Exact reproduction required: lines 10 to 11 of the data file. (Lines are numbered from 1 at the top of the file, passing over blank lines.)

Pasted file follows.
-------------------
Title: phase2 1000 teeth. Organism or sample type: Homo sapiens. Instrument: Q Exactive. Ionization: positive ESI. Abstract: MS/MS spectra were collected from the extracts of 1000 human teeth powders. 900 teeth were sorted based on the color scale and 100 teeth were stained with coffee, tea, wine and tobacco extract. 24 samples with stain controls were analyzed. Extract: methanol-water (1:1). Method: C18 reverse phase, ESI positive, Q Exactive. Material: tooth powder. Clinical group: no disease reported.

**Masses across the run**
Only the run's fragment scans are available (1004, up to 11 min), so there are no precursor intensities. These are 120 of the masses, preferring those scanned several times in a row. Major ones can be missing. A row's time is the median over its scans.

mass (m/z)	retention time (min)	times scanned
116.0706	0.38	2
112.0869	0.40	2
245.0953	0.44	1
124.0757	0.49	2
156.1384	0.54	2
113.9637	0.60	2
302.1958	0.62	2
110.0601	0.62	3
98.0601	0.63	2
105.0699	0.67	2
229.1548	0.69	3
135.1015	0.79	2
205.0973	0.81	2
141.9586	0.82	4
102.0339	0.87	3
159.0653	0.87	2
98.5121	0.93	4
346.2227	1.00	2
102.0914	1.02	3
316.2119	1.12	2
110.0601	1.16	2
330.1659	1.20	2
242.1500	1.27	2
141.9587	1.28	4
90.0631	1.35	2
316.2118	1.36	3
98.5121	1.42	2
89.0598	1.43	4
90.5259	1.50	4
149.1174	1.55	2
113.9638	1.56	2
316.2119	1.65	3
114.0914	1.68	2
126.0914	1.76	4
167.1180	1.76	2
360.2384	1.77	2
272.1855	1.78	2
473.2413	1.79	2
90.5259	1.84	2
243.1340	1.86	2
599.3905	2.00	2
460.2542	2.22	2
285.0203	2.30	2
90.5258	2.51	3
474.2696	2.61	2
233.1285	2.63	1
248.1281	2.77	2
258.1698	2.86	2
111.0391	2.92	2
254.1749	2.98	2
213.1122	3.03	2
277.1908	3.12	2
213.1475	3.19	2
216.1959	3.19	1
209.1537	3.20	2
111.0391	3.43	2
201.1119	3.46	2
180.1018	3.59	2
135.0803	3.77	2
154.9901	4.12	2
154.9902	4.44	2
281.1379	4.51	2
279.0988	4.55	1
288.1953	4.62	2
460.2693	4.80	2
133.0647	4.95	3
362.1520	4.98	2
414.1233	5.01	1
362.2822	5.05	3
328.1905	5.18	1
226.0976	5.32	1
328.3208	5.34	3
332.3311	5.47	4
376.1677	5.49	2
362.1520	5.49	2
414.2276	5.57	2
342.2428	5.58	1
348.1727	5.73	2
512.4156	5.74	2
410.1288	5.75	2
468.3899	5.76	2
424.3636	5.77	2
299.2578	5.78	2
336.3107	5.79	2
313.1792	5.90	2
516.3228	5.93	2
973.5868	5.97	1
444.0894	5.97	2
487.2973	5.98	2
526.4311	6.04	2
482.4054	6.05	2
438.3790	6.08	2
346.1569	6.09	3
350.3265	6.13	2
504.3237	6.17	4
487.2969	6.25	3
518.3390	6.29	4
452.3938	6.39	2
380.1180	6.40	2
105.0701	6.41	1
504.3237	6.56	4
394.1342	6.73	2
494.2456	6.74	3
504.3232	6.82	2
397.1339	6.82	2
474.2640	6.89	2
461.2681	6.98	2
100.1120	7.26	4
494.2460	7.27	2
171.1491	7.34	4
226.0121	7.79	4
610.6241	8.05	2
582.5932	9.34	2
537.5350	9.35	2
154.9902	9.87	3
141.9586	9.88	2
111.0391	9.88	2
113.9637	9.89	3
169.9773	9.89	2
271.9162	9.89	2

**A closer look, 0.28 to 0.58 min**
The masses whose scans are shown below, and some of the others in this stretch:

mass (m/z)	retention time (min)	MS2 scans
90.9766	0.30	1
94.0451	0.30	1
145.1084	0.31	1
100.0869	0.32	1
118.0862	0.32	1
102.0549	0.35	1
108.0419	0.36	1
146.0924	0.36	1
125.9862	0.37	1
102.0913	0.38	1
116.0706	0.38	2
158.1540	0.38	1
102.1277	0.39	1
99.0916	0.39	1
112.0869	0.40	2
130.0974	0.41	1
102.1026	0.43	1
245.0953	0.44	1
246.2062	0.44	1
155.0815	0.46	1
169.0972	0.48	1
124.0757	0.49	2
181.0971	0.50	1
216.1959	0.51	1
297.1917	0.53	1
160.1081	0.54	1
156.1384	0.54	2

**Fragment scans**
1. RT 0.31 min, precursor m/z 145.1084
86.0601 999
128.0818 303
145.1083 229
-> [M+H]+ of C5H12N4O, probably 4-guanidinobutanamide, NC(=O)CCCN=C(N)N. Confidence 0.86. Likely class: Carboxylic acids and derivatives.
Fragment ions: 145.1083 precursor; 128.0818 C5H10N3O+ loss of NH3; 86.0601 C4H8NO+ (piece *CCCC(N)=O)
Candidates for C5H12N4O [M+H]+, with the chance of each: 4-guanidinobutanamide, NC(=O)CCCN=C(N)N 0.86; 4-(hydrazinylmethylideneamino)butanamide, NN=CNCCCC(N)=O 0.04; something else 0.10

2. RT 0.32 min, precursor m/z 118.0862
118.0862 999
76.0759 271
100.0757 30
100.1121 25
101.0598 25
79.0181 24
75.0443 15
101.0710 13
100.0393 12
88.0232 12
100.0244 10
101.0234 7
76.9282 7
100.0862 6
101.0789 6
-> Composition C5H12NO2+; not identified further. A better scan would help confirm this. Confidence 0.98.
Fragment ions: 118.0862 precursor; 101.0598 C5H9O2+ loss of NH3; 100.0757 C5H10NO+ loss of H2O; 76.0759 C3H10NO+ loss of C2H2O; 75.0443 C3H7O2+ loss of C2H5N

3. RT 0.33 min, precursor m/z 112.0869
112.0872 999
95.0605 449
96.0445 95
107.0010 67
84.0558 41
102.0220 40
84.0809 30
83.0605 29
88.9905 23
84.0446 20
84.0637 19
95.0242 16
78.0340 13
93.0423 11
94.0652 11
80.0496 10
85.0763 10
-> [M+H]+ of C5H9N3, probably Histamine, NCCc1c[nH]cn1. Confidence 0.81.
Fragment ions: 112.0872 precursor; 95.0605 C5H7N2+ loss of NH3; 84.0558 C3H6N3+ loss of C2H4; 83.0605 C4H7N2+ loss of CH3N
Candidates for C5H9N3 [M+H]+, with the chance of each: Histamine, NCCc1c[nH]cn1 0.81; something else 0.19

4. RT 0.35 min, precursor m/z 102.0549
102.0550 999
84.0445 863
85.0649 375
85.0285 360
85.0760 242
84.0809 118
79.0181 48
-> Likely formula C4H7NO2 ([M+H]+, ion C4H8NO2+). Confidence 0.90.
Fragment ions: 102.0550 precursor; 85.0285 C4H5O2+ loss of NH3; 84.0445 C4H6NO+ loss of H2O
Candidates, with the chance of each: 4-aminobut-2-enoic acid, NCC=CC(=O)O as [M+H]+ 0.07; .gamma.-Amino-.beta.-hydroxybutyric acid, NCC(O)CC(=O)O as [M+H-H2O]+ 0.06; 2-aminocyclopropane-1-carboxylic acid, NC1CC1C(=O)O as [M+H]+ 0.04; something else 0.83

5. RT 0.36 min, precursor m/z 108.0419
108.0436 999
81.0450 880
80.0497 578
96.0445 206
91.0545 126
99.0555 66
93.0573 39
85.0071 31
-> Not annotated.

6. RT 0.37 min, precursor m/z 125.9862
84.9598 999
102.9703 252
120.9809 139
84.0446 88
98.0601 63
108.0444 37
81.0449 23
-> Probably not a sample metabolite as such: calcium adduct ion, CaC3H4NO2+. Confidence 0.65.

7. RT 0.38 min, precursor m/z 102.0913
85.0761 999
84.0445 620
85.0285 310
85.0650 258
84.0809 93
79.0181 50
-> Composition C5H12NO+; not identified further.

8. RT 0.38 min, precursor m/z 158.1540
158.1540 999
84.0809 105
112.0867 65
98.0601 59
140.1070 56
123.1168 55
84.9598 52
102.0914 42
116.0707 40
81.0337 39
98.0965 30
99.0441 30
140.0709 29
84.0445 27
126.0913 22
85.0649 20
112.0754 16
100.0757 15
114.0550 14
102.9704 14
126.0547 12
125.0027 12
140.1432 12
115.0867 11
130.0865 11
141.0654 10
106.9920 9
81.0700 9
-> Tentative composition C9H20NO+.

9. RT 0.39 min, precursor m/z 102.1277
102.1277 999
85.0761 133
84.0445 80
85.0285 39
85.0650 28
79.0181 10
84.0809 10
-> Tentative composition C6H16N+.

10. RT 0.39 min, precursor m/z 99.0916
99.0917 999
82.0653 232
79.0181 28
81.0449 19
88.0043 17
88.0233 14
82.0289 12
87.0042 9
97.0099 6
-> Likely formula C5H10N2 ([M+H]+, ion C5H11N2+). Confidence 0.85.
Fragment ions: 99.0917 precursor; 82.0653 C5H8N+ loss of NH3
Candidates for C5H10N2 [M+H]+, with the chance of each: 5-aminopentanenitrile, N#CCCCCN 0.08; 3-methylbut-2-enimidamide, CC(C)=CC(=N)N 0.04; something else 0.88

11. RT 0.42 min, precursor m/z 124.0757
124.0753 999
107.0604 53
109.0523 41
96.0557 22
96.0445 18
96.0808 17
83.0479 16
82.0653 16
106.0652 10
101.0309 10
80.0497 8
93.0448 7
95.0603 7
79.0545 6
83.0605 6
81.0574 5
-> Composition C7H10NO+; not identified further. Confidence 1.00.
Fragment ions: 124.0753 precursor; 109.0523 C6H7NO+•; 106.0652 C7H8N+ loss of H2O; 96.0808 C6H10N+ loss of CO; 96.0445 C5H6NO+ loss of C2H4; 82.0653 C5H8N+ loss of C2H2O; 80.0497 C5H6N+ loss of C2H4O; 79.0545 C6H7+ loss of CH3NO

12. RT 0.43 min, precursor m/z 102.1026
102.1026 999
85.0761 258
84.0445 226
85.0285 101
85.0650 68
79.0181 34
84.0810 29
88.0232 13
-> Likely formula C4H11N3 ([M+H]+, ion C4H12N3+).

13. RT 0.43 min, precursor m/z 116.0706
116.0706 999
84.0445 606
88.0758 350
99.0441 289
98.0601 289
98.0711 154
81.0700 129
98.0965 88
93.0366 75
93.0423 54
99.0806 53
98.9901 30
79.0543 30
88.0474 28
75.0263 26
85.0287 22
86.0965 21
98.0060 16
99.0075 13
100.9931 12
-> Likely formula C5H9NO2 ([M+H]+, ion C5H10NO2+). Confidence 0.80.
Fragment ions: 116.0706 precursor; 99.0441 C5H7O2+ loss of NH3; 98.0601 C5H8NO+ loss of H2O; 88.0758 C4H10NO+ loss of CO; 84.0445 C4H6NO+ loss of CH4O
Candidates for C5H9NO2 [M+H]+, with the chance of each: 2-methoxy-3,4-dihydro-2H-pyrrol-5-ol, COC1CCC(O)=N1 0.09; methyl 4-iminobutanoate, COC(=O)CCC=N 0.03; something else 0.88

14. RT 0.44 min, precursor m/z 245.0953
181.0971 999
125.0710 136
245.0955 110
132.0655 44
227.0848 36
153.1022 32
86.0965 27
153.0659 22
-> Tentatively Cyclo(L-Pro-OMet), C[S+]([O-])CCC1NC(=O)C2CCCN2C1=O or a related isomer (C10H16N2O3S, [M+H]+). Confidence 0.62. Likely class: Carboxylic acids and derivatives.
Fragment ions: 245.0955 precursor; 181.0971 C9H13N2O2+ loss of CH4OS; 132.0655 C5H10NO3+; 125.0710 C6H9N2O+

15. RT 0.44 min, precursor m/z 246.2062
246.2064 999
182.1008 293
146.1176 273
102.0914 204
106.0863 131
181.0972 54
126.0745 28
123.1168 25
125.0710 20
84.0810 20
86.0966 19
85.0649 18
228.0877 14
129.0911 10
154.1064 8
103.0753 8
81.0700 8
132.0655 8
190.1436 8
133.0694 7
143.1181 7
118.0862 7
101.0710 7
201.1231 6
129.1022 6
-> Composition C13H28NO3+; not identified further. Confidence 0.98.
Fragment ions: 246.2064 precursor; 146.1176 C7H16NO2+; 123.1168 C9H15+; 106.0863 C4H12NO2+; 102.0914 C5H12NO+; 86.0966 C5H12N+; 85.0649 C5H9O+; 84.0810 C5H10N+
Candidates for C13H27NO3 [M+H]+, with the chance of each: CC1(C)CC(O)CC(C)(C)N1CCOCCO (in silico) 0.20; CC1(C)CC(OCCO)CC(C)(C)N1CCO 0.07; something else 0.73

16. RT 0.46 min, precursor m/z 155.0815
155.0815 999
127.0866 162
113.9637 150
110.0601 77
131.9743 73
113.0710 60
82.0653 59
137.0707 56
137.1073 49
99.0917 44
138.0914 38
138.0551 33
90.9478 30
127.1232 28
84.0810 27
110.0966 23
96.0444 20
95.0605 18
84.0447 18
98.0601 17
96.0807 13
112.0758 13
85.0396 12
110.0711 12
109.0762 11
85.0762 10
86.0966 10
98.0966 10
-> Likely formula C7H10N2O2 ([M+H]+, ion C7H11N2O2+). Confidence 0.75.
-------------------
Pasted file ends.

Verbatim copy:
113.9637	0.60	2
302.1958	0.62	2